T. THOMAS AQUINAS TEACHES that common goods bring us together, while private goods drive us apart. Animals fight chiefly about goods that cannot be shared, namely food and sex (Summa contra gentiles III, ch. 124; Summa theologiae I, q. 81, a. 2). This is true of human beings, too, insofar as they live like animals: their concern is to get as much enjoyment, or as many bodily goods, as they can get, and since these goods are unable to be had by many at once and in the same respect, and since there is nearly always a scarcity of at least some goods at any given time and place, this can only lead to conflict, division, resentment, injustice, and ultimately destructive violence. It is, in short, the logic of raw capitalism and of Marxism alike, for in both systems men must find ways to vent their mounting frustration with the inability to gather and enjoy bodily goods in proportion to the “infinity of desire.”
The remedy for this diseased condition is twofold: negatively, a mortification of desire, by which it is restored to a healthy realism and moderation; positively, a yearning for and an increasing possession of spiritual goods, which are inherently limitless, ever available, ever abundant, and cause only charity, peace, joy, and the other fruits of the Spirit mentioned by St. Paul in the Epistle to the Galatians. Meister Eckhart tells us: “Man can indeed offer God nothing more precious than rest. God does not heed or require fasting, praying, or any self-mortification nearly so much as rest. God wants nothing of man but a peaceful heart” (Sermon 45, on the text Eccl. 24:11). “As far as you are in God, thus far you are at peace, and as far as you are outside God, thus far you are outside peace” (Talks of Instruction, 23).
Are we looking here at a correspondence between classic Christian spirituality and the Buddhist strategy of bringing to a standstill the restless wheels of desire? The contrast between the two is far greater than the likeness. As John Paul II reminded us in Crossing the Threshold of Hope:
The “enlightenment” experienced by Buddha comes down to the conviction that the world is bad, that it is the source of evil and of suffering for man. To liberate oneself from this evil, one must free oneself from this world, necessitating a break with the ties that join us to external reality―ties existing in our human nature, in our psyche, in our bodies. The more we are liberated from these ties, the more we become indifferent to what is in the world, and the more we are freed from suffering, from the evil that has its source in the world.
Do we draw near to God in this way? This is not mentioned in the “enlightenment” conveyed by Buddha. Buddhism is in large measure an “atheistic” system. We do not free ourselves from evil through the good which comes from God; we liberate ourselves only through detachment from the world, which is bad. The fullness of such a detachment is not union with God, but what is called nirvana, a state of perfect indifference with regard to the world. To save oneself means, above all, to free oneself from evil by becoming indifferent to the world, which is the source of evil. This is the culmination of the spiritual process.
Then the late pontiff contrasts this abysmal emptiness of the Buddhist path with the fullness of light and life promised by Christ to those who deny themselves for His sake―for the sake of finding themselves anew in Him. Not surprisingly, John Paul II takes up one of his favorite spiritual writers, St. John of the Cross, on whose conception of “faith” he wrote his doctoral dissertation, and shows how utterly different Christianity is from the impersonal atheistic religion of Asia:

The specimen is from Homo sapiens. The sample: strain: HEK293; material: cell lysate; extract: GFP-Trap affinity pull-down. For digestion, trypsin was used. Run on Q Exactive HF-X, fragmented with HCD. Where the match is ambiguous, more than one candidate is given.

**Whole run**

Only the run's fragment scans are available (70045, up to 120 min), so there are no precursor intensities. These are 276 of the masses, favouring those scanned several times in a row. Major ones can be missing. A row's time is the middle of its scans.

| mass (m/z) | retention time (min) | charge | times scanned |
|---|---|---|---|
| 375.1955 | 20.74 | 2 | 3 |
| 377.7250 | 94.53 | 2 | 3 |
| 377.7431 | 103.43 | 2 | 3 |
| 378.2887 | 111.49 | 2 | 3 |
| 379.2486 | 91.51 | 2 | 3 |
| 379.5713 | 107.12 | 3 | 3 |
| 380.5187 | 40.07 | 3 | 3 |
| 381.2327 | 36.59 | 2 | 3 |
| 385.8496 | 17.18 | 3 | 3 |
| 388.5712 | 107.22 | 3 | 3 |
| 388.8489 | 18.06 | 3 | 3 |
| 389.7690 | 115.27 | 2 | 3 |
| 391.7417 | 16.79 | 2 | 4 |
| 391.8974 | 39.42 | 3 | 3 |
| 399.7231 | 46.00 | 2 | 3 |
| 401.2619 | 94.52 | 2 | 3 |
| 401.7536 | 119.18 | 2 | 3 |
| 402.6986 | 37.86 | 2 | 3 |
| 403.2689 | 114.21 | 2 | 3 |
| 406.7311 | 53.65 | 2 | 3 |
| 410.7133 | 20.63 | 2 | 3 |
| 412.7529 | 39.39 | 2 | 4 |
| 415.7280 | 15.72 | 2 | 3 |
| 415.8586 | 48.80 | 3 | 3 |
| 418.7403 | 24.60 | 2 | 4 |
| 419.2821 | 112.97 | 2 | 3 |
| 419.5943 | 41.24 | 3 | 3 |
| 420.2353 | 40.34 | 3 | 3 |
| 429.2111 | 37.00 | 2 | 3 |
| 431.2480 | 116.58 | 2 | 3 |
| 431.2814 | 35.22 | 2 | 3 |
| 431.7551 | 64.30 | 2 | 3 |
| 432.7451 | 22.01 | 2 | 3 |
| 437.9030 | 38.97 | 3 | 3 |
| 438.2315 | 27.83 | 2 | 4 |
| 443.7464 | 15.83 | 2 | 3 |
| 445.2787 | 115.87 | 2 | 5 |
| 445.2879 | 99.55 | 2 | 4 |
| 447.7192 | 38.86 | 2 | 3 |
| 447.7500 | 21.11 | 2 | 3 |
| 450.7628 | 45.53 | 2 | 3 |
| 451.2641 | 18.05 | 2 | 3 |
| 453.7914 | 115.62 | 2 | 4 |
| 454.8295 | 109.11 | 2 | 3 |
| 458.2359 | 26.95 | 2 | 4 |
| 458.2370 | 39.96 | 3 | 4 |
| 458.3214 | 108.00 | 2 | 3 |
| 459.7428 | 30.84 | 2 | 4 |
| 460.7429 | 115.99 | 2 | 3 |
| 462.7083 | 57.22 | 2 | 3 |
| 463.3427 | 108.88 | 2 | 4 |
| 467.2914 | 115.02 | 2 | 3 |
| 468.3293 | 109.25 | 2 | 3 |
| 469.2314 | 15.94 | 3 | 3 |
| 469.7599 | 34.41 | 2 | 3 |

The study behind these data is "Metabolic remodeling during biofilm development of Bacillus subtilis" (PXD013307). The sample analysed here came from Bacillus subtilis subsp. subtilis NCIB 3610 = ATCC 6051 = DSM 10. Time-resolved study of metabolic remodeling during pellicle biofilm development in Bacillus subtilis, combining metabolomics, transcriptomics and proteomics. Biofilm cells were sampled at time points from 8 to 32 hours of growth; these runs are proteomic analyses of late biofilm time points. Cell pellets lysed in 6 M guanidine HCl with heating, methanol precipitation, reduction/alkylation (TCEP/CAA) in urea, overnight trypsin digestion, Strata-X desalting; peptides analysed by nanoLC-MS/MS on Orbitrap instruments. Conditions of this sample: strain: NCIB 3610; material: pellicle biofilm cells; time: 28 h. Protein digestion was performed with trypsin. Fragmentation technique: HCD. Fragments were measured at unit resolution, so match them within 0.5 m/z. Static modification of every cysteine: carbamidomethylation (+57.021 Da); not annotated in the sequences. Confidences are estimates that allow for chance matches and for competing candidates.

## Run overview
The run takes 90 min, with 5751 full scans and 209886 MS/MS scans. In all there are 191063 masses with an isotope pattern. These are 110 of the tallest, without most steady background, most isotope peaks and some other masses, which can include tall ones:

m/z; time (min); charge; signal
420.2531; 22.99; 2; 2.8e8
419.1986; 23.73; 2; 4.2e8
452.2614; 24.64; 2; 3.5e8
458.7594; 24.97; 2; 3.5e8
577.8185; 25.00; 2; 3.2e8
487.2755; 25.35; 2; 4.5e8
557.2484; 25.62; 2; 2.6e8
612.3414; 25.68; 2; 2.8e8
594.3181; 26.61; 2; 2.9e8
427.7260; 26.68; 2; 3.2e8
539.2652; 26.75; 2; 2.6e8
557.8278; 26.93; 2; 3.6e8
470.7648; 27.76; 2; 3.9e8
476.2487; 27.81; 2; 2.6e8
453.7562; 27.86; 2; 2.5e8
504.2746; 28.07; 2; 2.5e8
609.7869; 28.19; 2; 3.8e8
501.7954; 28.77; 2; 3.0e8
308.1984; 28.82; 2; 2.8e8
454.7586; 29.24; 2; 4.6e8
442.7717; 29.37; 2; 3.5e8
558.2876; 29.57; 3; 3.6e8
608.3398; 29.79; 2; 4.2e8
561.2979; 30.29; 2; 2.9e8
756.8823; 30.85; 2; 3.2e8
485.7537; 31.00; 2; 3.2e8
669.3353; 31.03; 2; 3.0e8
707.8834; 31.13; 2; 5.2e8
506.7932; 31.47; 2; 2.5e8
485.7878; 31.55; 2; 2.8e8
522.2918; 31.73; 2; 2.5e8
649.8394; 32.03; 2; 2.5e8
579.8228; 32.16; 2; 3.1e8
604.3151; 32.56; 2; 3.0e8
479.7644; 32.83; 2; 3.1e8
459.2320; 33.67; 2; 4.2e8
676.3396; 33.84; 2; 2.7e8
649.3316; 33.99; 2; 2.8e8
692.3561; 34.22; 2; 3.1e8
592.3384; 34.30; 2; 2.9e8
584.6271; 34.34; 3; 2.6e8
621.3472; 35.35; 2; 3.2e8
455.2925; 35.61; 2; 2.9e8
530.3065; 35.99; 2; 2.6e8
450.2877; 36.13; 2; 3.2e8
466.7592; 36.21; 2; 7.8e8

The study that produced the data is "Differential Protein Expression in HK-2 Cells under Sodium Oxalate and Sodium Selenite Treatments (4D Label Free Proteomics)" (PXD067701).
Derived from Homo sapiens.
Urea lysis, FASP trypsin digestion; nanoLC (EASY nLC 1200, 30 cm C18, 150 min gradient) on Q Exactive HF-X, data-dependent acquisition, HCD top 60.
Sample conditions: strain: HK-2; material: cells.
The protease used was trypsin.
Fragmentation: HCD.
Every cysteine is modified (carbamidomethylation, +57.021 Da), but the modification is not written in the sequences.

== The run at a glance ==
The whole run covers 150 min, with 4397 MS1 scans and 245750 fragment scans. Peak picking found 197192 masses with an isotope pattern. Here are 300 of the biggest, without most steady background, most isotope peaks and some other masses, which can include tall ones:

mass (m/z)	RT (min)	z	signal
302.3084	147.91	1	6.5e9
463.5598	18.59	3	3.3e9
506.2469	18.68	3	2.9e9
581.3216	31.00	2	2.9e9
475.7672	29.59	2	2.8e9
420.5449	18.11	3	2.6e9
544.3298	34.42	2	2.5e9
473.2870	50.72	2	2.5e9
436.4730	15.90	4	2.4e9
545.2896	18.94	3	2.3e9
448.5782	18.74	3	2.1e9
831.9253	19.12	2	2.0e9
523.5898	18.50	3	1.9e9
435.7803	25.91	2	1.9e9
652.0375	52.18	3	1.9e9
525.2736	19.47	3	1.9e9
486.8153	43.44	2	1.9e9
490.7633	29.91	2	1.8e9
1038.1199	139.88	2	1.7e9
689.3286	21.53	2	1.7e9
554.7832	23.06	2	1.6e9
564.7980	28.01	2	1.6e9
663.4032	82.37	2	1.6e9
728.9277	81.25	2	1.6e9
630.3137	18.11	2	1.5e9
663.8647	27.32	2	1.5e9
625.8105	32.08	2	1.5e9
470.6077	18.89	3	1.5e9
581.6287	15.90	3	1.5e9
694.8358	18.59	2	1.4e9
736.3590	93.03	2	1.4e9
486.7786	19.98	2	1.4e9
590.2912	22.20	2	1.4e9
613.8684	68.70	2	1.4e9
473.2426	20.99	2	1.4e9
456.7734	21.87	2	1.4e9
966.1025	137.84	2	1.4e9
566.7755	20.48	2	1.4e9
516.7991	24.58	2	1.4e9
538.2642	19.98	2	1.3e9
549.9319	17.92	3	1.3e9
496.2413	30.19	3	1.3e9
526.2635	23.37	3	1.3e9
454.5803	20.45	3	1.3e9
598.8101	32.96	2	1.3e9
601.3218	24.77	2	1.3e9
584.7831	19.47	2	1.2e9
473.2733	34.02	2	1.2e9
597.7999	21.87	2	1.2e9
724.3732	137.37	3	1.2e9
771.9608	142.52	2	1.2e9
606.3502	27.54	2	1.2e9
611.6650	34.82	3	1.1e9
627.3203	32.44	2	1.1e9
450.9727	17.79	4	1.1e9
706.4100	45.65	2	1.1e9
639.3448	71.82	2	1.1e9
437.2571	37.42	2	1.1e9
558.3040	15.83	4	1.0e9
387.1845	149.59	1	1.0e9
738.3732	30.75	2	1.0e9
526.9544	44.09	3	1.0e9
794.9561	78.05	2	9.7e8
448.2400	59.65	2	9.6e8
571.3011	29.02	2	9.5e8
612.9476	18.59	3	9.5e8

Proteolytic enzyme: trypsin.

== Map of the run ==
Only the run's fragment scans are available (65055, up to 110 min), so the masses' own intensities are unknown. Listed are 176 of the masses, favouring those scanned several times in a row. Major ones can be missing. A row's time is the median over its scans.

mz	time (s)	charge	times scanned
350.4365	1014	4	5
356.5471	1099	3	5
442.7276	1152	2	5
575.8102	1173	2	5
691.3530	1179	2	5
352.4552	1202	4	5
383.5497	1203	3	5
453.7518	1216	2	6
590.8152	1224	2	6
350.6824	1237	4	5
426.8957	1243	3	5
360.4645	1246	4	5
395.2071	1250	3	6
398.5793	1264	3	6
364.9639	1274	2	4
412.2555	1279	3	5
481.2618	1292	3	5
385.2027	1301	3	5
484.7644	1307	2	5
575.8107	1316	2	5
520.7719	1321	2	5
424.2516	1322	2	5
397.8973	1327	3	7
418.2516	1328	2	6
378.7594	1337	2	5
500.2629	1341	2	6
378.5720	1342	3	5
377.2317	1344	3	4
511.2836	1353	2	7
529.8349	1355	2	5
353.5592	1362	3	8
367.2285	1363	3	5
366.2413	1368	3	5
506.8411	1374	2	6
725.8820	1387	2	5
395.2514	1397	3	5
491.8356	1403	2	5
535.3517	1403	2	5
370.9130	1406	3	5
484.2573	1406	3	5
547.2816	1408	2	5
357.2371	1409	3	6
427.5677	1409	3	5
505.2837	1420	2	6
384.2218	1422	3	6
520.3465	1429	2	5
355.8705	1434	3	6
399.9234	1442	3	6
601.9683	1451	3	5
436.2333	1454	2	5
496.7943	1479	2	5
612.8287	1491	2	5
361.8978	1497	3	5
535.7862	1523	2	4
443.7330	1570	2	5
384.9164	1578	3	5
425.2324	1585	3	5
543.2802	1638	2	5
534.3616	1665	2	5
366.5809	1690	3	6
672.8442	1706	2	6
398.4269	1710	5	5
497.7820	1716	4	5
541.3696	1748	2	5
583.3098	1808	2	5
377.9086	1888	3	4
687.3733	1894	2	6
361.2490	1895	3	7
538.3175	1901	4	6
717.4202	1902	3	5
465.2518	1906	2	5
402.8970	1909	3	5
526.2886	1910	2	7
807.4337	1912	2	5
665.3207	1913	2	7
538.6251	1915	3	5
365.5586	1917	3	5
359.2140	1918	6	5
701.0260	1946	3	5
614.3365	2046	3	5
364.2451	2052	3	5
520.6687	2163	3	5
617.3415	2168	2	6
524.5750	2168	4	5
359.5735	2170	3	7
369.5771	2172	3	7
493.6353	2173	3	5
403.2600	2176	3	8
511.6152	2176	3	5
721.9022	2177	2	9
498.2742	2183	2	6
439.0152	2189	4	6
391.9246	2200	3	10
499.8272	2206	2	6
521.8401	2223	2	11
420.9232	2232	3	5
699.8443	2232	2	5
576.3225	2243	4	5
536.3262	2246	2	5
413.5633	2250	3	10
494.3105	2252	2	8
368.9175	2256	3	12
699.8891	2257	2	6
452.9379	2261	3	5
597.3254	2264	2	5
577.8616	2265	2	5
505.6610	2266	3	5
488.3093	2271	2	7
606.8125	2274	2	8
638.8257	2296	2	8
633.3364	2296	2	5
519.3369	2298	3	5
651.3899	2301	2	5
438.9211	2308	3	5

When Saint John of the Cross, in the Ascent of Mount Carmel and in the Dark Night of the Soul, speaks of the need for purification, for detachment from the world of the senses, he does not conceive of that detachment as an end in itself. “To arrive at what now you do not enjoy, you must go where you do not enjoy. To reach what you do not know, you must go where you do not know. To come into possession of what you do not have, you must go where now you have nothing” (Ascent of Mount Carmel, I.13.11). In Eastern Asia these classic texts of Saint John of the Cross have been, at times, interpreted as a confirmation of Eastern ascetic methods. But this Doctor of the Church does not merely propose detachment from the world. He proposes detachment from the world in order to unite oneself to that which is outside of the world―by this I do not mean nirvana, but a personal God. Union with Him comes about not only through purification, but through love.
Carmelite mysticism begins at the point where the reflections of Buddha end, together with his instructions for the spiritual life. In the active and passive purification of the human soul, in those specific nights of the senses and the spirit, Saint John of the Cross sees, above all, the preparation necessary for the human soul to be permeated with the living flame of love. And this is also the title of his major work―The Living Flame of Love.
Therefore, despite similar aspects, there is a fundamental difference. Christian mysticism from every period―beginning with the era of the Fathers of the Eastern and Western Church, to the great theologians of Scholasticism (such as Saint Thomas Aquinas), to the northern European mystics, to the Carmelite mystics―is not born of a purely negative “enlightenment.” It is not born of an awareness of the evil which exists in man’s attachment to the world through the senses, the intellect, and the spirit. Instead, Christian mysticism is born of the Revelation of the living God. This God opens Himself to union with man, arousing in him the capacity to be united with Him, especially by means of the theological virtues―faith, hope, and, above all, love.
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